BCC wins $100000 green energy grant

August 16, 2013 by  
Filed under Green Energy News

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FALL RIVER — Bristol Community College’s focus on green energy has been boosted by a $100,000 grant from the state.

State officials toured The Green Center at 1082 Davol St. Thursday afternoon before announcing about $457,000 in Project CEO (Clean Energy Outreach) grants to fund five science, technology, engineering and math (STEM) programs across the state.

Funded as part of Massachusetts Clean Energy Center’s (MassCEC) Workforce Capacity Building Program, the money will help build student skills and boost the number of high school graduates pursuing STEM majors in college.

“This program provides students with the skills they need to compete in this rapidly growing sector,” said Alicia Barton, CEO of MassCEC.

Clean energy jobs are on the rise in Massachusetts with an 11 percent increase last year. There are 5,000 clean energy companies statewide that employ 72,000 workers, said Rick Sullivan, Energy and Environmental Affairs secretary who also serves as chairman of MassCEC’s board of directors. He commended BCC for being ahead of the game to benefit the growing industry.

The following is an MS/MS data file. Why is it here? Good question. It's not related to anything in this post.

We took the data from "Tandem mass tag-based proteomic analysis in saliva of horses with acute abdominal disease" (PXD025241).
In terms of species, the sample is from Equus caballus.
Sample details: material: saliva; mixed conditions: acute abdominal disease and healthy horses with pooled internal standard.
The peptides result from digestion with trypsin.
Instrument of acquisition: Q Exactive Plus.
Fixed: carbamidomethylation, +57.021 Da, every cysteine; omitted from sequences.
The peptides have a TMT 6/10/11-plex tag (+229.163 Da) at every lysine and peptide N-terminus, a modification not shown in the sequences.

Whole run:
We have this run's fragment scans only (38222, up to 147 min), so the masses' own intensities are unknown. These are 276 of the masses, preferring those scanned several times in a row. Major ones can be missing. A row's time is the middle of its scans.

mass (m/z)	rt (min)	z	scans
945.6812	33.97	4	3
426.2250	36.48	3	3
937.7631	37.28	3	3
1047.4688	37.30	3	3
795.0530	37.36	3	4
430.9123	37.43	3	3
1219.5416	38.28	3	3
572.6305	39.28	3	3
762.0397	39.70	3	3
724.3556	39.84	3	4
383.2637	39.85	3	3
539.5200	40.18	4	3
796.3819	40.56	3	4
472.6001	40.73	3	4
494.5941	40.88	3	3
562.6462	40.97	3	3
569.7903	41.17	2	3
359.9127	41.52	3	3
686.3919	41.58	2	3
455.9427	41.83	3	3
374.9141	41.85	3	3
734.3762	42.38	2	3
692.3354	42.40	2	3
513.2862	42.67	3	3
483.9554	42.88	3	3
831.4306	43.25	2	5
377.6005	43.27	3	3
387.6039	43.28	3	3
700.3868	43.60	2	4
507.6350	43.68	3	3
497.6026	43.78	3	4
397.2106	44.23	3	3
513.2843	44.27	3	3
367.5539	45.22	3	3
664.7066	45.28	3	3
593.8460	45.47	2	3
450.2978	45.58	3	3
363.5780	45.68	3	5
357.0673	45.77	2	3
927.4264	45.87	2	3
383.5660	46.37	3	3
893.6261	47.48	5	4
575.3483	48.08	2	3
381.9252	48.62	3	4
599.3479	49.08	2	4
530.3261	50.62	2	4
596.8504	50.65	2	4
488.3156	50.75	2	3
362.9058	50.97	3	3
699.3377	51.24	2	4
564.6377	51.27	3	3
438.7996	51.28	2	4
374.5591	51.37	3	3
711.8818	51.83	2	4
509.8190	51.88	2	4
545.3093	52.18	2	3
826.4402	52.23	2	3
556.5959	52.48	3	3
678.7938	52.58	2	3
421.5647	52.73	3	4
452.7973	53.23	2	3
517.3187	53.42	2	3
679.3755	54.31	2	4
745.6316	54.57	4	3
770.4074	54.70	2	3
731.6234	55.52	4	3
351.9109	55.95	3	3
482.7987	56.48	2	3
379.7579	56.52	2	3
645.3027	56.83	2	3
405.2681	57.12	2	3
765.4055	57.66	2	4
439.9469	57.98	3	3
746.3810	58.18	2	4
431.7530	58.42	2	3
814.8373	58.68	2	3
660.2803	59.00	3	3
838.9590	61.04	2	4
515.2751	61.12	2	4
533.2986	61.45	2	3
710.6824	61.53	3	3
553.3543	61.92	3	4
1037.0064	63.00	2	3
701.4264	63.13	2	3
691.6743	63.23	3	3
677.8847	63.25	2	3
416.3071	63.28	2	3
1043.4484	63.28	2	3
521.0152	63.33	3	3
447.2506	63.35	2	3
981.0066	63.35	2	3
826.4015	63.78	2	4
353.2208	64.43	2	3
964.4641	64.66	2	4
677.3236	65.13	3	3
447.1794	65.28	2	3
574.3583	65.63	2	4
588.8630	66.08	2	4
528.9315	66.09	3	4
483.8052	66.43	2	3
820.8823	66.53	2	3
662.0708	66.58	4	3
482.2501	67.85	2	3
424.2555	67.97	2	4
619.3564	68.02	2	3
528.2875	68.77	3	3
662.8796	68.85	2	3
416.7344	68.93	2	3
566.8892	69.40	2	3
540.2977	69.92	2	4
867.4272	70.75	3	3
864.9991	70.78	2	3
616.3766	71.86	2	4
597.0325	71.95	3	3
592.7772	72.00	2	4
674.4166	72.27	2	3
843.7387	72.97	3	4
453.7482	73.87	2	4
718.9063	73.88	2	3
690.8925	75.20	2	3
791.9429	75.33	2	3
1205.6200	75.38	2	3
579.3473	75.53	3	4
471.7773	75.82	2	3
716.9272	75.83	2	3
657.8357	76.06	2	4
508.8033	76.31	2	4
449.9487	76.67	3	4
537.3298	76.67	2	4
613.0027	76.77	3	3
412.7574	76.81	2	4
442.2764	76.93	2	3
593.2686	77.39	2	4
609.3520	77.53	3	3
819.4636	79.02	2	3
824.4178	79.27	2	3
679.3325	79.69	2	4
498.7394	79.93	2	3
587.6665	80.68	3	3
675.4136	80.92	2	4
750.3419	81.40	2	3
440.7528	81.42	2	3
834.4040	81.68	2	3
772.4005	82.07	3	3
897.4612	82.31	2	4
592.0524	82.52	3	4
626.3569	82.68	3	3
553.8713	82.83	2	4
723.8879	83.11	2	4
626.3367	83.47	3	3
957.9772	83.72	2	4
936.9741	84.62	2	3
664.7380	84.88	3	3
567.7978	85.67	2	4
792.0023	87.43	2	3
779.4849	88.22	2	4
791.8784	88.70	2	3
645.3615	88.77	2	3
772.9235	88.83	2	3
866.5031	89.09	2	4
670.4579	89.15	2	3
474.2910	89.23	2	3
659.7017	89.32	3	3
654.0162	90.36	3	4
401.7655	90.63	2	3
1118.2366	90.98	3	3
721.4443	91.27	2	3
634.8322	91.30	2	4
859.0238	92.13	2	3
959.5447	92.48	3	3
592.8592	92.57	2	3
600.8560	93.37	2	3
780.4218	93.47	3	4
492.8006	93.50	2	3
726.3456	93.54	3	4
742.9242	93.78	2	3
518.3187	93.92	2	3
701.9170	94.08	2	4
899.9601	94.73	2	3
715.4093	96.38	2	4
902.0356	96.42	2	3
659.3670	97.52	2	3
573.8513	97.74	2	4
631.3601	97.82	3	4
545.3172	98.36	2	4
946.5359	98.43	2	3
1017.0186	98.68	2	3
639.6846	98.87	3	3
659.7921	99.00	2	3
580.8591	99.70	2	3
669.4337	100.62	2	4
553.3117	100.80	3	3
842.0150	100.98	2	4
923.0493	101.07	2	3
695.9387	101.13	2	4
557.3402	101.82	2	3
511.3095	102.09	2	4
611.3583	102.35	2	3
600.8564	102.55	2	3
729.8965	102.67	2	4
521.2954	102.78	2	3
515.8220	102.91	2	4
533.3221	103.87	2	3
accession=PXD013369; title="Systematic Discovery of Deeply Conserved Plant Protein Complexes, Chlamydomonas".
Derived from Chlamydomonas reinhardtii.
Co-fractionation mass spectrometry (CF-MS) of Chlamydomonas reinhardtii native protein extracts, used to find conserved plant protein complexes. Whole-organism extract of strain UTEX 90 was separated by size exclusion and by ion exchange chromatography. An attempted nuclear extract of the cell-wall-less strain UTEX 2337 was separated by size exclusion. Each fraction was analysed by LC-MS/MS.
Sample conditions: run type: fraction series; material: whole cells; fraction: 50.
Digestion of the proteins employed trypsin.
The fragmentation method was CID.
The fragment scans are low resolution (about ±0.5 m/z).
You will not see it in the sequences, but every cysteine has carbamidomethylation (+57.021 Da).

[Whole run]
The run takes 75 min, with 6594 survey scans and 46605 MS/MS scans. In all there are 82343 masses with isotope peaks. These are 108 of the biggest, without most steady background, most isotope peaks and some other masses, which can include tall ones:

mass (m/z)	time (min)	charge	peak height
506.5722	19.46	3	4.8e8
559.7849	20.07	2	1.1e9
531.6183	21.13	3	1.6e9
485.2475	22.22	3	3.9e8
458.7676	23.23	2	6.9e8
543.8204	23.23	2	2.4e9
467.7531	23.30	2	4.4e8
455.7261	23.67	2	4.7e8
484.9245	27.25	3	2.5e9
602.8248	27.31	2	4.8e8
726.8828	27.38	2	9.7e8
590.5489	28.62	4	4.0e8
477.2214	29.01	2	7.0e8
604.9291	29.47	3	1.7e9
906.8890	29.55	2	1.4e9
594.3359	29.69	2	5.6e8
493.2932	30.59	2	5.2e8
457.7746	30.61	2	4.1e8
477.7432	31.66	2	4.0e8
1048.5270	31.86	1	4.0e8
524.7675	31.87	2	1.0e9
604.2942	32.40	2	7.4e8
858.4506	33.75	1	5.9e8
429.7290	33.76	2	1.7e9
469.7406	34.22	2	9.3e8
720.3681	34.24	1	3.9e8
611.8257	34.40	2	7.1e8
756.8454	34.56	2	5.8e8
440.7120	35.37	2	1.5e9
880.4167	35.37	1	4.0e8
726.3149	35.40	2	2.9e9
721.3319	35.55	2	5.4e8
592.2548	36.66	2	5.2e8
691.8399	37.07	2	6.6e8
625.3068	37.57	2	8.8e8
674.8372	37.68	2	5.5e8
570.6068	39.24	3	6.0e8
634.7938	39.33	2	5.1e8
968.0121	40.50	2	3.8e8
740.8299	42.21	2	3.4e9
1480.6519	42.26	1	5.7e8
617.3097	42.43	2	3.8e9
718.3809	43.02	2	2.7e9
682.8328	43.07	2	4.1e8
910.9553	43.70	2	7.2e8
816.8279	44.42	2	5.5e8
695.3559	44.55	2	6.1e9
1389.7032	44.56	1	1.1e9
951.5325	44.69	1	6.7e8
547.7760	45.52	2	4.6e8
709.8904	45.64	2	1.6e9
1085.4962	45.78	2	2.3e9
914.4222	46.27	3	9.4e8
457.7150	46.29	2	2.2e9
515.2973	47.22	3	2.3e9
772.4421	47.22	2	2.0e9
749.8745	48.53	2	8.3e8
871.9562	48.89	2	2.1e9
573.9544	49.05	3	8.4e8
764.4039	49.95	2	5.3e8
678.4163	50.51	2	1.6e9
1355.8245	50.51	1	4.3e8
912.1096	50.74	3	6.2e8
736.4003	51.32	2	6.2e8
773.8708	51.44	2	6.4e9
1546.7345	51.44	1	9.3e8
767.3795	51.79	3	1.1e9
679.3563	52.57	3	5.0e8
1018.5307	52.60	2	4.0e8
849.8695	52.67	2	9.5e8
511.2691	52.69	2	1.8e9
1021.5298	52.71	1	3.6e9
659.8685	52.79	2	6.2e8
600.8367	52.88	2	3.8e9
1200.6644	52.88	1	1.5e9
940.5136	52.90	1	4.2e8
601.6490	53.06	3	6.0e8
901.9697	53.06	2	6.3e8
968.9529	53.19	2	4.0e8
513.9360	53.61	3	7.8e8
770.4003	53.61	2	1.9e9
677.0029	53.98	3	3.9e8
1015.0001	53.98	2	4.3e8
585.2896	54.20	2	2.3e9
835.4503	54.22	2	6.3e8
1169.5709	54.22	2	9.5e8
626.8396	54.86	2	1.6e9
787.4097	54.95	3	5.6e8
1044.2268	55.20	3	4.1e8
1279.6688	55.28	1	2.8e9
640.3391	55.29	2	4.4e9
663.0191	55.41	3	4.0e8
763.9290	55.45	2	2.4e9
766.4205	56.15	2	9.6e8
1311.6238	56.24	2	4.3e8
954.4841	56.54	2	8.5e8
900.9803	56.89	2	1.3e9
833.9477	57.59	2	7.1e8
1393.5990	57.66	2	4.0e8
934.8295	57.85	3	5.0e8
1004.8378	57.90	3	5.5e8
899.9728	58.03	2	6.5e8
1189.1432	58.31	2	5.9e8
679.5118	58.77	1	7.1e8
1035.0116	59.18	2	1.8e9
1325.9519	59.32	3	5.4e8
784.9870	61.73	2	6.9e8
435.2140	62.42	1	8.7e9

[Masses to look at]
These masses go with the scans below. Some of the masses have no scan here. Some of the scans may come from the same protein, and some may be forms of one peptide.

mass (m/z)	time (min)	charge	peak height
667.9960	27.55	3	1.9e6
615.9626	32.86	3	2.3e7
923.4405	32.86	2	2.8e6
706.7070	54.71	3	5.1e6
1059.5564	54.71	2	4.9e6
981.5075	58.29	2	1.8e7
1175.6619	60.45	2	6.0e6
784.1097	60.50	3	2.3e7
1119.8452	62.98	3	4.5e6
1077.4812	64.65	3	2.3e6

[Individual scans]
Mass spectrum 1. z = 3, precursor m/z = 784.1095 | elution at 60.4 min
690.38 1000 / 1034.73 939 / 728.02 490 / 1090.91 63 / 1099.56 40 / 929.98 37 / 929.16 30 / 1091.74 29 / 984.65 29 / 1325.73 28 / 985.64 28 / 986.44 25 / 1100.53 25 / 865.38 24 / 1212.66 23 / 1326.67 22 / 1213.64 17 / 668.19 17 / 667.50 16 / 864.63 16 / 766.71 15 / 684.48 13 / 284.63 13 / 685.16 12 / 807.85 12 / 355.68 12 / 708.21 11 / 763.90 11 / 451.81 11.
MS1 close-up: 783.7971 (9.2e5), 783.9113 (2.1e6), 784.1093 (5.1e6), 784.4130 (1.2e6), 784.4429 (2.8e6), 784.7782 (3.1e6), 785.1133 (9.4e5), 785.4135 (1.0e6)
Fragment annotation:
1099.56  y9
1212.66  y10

“It begins with education,” said U.S. Rep. Joseph Kennedy III, who chairs the Massachusetts STEM Advisory Council. He said the grant will specifically benefit SouthCoast to “help prepare workers across the region” for green technology opportunities.

In a BCC lab, Anthony Ucci, engineering professor at BCC, demonstrated two mini-windmills in a lab and said wind and solar are an essential part of all curriculum, especially engineering.

Ashley Bergeron, a second-year engineering student, said she is interested in sustainable, green energy.

“It is a challenge. I am learning a lot,” she said.

“It’s a great day for BCC, green energy and workforce development,” said BCC President John Sbrega.

BCC will use the money to continue to partner with local high schools, clean energy companies and government agencies to train and increase students’ exposure to clean energy career paths through revised curricula and dual enrollment programs for college.

The state also awarded $144,000 to Cape Cod Community College, $143,000 to Northeastern University, $50,072 to the Merrimack Valley Workforce Investment Board and $20,000 to the Boston Private Industrial Council for green initiatives.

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